Technological advances in the United States have made fracking a cost-effective alternative to absolute reliance on Middle East oil.
However, as the United States gains independence in the energy market, the country is also becoming more dependent on other countries for metal production. Especially when it comes to metals needed for industry and defense.
For instance, the United States currently imports around 79% of the titanium used in the production of civilian and military aircraft, as well as other important commercial uses.
But here’s where this gets downright frightening.
Meaning two American defense firms are currently at the mercy of Vladimir Putin.
Politics Gone Wrong
VSMPO is a subsidiary of Rostec, the government-owned defense conglomerate whose CEO, Sergey Chemezov, is on the U.S. sanctions list.
So should Russian President Vladimir Putin decide it’s time to escalate the sanctions war by restricting the West’s access to high-grade titanium sponge, America could find itself in quite a bind.
Now, you’d think that since titanium is such an important commodity to the United States, we’d have a huge stockpile of the metal stored somewhere, just in case.
And prior to 2005, you would have been correct…
Incredibly, that was the year the National Defense Stockpile sold off its entire titanium reserve (34,800 metric tons in all) to fund the establishment of the World War II Memorial – leaving the United States with no emergency supply of the valuable metal.
But despite government ineptitude, global industries are taking steps to guarantee adequate supplies of titanium and other important metals.
The “Titan of Titanium’s” Aggressive Expansion Plans…
On Monday, shares of RTI International Metals (RTI) blasted up by 39.3% after metals leader Alcoa (AA) announced that it would acquire the titanium supplier in a stock-for-stock transaction with a $1.5-billion enterprise value.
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The acquisition significantly increases Alcoa’s reach into the aerospace and automotive markets. It also comes on the heels of Alcoa’s recently completed acquisition of privately held Tital, a German manufacturer of titanium and aluminum structural castings for aircraft engines and airframes.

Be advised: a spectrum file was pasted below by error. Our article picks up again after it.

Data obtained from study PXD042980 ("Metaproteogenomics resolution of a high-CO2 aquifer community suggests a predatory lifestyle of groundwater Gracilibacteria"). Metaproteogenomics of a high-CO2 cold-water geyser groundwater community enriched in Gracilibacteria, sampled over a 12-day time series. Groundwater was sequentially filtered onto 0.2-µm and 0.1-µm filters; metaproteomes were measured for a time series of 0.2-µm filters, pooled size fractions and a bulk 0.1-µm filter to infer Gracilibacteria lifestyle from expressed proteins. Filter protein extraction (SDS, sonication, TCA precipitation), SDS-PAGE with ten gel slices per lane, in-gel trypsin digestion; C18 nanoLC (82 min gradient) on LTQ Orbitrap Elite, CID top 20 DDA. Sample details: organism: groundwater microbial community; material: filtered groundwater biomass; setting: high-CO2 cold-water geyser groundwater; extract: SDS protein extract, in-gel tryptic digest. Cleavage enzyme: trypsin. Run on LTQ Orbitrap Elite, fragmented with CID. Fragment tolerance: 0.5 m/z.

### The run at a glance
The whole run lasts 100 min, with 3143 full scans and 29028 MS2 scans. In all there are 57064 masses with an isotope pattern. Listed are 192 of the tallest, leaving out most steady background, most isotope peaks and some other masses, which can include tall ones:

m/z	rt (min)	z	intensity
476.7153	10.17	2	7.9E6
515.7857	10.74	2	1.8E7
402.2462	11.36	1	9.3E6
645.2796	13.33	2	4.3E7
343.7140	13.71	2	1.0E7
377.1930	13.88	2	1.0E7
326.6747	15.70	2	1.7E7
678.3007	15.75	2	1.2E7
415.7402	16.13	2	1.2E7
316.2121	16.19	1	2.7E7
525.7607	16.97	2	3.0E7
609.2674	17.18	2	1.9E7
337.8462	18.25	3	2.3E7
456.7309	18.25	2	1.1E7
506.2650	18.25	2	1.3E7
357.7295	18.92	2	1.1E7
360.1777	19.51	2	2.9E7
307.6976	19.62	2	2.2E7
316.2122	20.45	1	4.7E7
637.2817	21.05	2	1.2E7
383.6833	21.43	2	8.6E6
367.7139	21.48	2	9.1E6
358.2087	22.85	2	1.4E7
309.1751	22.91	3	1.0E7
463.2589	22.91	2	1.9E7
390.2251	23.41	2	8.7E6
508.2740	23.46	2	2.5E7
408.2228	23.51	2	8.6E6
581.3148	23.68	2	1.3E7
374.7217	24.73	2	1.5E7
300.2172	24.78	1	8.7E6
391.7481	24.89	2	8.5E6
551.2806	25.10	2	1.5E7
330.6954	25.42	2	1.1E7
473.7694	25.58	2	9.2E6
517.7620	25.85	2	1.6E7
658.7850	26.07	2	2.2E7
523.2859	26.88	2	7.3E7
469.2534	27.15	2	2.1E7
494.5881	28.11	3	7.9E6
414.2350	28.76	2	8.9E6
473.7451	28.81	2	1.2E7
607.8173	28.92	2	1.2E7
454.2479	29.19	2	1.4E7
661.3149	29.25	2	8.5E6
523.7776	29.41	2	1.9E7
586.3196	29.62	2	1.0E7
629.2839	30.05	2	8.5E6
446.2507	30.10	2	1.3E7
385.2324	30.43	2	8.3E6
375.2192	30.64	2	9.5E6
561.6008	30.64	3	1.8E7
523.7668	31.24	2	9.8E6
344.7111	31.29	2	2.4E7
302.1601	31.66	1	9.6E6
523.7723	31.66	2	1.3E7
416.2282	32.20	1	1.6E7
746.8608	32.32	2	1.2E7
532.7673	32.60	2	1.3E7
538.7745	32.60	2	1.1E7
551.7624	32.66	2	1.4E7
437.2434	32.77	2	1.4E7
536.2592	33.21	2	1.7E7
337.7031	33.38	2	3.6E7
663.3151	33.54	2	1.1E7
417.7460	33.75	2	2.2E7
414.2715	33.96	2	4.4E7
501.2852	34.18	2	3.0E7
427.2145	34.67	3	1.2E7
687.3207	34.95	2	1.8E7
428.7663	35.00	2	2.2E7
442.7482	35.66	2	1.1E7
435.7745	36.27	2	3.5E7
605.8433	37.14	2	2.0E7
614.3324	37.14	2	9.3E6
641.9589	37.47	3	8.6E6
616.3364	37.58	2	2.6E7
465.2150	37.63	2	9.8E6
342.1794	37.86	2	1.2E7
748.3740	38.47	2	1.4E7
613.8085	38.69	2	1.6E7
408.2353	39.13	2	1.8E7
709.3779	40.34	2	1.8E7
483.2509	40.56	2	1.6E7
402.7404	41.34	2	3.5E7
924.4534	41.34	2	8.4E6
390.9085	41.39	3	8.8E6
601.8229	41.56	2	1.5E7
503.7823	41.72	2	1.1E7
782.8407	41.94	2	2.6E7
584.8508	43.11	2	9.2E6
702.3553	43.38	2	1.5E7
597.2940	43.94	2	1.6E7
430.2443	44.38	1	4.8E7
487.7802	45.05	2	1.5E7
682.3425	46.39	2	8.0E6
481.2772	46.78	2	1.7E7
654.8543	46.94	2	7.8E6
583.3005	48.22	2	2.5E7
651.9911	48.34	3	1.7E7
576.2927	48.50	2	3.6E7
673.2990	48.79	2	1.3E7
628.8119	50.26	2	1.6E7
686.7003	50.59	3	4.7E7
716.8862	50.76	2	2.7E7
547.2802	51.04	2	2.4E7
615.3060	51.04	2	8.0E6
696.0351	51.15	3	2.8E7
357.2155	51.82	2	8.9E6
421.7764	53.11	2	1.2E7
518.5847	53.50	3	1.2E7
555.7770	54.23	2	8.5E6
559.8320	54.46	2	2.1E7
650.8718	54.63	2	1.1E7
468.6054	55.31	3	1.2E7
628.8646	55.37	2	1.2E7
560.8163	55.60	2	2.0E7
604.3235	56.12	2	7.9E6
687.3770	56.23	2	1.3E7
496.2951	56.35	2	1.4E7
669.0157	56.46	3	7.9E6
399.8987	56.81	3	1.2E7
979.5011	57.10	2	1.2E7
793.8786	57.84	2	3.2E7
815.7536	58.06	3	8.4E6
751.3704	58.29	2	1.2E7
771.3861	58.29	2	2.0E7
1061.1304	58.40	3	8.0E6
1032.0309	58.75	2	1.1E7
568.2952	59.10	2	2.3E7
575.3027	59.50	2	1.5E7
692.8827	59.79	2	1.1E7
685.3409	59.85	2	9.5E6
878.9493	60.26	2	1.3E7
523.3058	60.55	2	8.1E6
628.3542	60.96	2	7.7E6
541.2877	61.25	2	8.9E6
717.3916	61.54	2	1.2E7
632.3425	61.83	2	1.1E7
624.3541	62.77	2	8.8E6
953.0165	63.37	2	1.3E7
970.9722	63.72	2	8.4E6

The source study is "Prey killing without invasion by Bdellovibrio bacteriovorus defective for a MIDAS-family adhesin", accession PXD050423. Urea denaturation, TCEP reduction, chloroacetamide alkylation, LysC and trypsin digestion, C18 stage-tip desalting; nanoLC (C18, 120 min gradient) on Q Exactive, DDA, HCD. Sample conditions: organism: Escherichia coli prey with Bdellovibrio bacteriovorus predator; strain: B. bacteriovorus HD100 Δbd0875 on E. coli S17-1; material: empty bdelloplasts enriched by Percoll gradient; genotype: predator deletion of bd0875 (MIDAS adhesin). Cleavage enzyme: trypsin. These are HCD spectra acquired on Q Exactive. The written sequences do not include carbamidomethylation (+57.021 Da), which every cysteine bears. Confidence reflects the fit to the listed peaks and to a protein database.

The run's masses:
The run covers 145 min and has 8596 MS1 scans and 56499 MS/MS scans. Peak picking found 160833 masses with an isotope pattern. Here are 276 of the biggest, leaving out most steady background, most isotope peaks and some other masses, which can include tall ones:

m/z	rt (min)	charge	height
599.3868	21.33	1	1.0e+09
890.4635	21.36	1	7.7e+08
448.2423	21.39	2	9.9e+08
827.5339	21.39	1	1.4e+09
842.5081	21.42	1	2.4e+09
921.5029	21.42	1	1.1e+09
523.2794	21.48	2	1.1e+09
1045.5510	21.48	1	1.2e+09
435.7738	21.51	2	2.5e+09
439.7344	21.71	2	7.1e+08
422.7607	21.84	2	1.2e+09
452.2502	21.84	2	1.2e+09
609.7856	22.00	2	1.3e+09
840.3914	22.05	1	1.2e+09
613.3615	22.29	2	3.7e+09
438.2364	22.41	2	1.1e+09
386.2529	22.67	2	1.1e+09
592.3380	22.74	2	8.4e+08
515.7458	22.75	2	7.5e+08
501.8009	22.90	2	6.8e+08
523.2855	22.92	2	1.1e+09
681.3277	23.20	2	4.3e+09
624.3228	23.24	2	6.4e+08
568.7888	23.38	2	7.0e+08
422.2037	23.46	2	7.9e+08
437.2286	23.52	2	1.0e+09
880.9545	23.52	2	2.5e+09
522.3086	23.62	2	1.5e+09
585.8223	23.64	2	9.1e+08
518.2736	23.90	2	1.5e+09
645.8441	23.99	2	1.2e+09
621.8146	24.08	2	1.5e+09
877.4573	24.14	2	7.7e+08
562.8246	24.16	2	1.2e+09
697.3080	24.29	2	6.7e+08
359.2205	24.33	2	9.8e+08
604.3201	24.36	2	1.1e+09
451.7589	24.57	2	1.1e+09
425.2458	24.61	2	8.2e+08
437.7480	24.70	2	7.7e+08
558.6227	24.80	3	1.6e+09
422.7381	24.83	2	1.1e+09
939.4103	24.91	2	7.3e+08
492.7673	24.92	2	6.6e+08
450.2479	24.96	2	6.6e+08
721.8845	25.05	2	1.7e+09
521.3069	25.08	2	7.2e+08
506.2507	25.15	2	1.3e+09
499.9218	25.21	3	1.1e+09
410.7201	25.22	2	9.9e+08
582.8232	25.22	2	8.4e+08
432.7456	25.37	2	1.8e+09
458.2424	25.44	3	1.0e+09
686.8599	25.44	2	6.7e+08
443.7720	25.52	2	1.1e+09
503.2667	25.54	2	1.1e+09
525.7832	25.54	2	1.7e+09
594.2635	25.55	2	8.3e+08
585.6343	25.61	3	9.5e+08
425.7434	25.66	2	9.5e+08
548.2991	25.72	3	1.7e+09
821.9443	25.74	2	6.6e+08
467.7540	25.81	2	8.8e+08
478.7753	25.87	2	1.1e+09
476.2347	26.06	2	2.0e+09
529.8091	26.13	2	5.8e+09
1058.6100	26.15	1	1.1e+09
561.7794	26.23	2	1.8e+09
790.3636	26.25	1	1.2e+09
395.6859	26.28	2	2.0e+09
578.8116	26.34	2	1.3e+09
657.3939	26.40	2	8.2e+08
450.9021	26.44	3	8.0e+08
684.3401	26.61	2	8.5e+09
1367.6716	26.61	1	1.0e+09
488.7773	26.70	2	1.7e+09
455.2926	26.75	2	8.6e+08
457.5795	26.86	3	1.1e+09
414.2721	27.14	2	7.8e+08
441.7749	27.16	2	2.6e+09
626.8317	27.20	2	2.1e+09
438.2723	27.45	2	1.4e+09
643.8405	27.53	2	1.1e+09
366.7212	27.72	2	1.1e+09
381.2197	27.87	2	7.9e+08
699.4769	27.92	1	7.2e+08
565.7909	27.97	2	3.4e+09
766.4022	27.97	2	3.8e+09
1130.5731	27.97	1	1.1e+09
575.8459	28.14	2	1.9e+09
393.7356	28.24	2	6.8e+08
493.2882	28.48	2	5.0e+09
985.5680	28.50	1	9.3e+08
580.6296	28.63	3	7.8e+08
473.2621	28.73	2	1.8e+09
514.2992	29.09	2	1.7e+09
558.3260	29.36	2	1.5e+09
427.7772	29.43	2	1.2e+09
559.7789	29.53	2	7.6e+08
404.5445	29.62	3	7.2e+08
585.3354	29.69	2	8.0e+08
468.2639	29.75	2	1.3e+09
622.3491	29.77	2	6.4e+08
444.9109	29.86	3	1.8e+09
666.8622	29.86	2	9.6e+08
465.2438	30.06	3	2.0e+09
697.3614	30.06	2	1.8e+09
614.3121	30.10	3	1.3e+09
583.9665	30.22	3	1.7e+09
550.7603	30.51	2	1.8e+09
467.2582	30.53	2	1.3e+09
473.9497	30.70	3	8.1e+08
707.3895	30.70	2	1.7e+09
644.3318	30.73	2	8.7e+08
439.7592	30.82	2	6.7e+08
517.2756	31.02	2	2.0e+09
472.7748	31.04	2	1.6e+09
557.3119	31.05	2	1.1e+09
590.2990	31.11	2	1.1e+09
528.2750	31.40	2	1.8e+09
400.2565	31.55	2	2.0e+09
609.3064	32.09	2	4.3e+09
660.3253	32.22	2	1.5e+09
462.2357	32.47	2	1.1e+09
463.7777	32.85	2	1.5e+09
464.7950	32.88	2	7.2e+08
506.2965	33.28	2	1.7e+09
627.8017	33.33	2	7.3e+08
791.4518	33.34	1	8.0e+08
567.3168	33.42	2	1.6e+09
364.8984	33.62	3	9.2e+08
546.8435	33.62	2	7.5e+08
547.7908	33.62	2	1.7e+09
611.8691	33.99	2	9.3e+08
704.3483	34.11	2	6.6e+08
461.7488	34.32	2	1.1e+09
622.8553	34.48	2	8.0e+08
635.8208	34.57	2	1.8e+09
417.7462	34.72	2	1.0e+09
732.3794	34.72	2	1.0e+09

And just four months ago, Alcoa acquired Firth Rixson, a jet engine components manufacturer.
Considering Alcoa’s rampant buying spree, CEO Klaus Kleinfeld has dubbed the company the “titan of titanium” in a CNBC interview – while also adding that titanium is the fastest-growing metal used in aerospace production.
So what does all of this expansion mean for you?
A Solid Deal for Investors
Alcoa’s purchase of RTI International Metals bodes well for investors. The deal will see net synergies of about $100 million in 2019, driven primarily by procurement and productivity improvements – once the deal closes in the next three to six months.
Better yet, Alcoa said it expects titanium spending to grow about 5% each year for the next five years – driven by high growth, along with next-generation civilian and military aircraft programs.
Even more great news…
With Alcoa’s recent announcement that it would look to close, curtail, or sell up to 14% of its existing smelting capacity as it shifts its focus from traditional operations, the company makes a compelling case for investors.
Alcoa is no longer interested in just being known as an aluminum company, and its acquisitions activity is positioning the company as a best-in-class performer in the high-end metals industry.
And with the continuing transition towards higher-valued product offerings with titanium, Alcoa stock will soar on the wings of aerospace.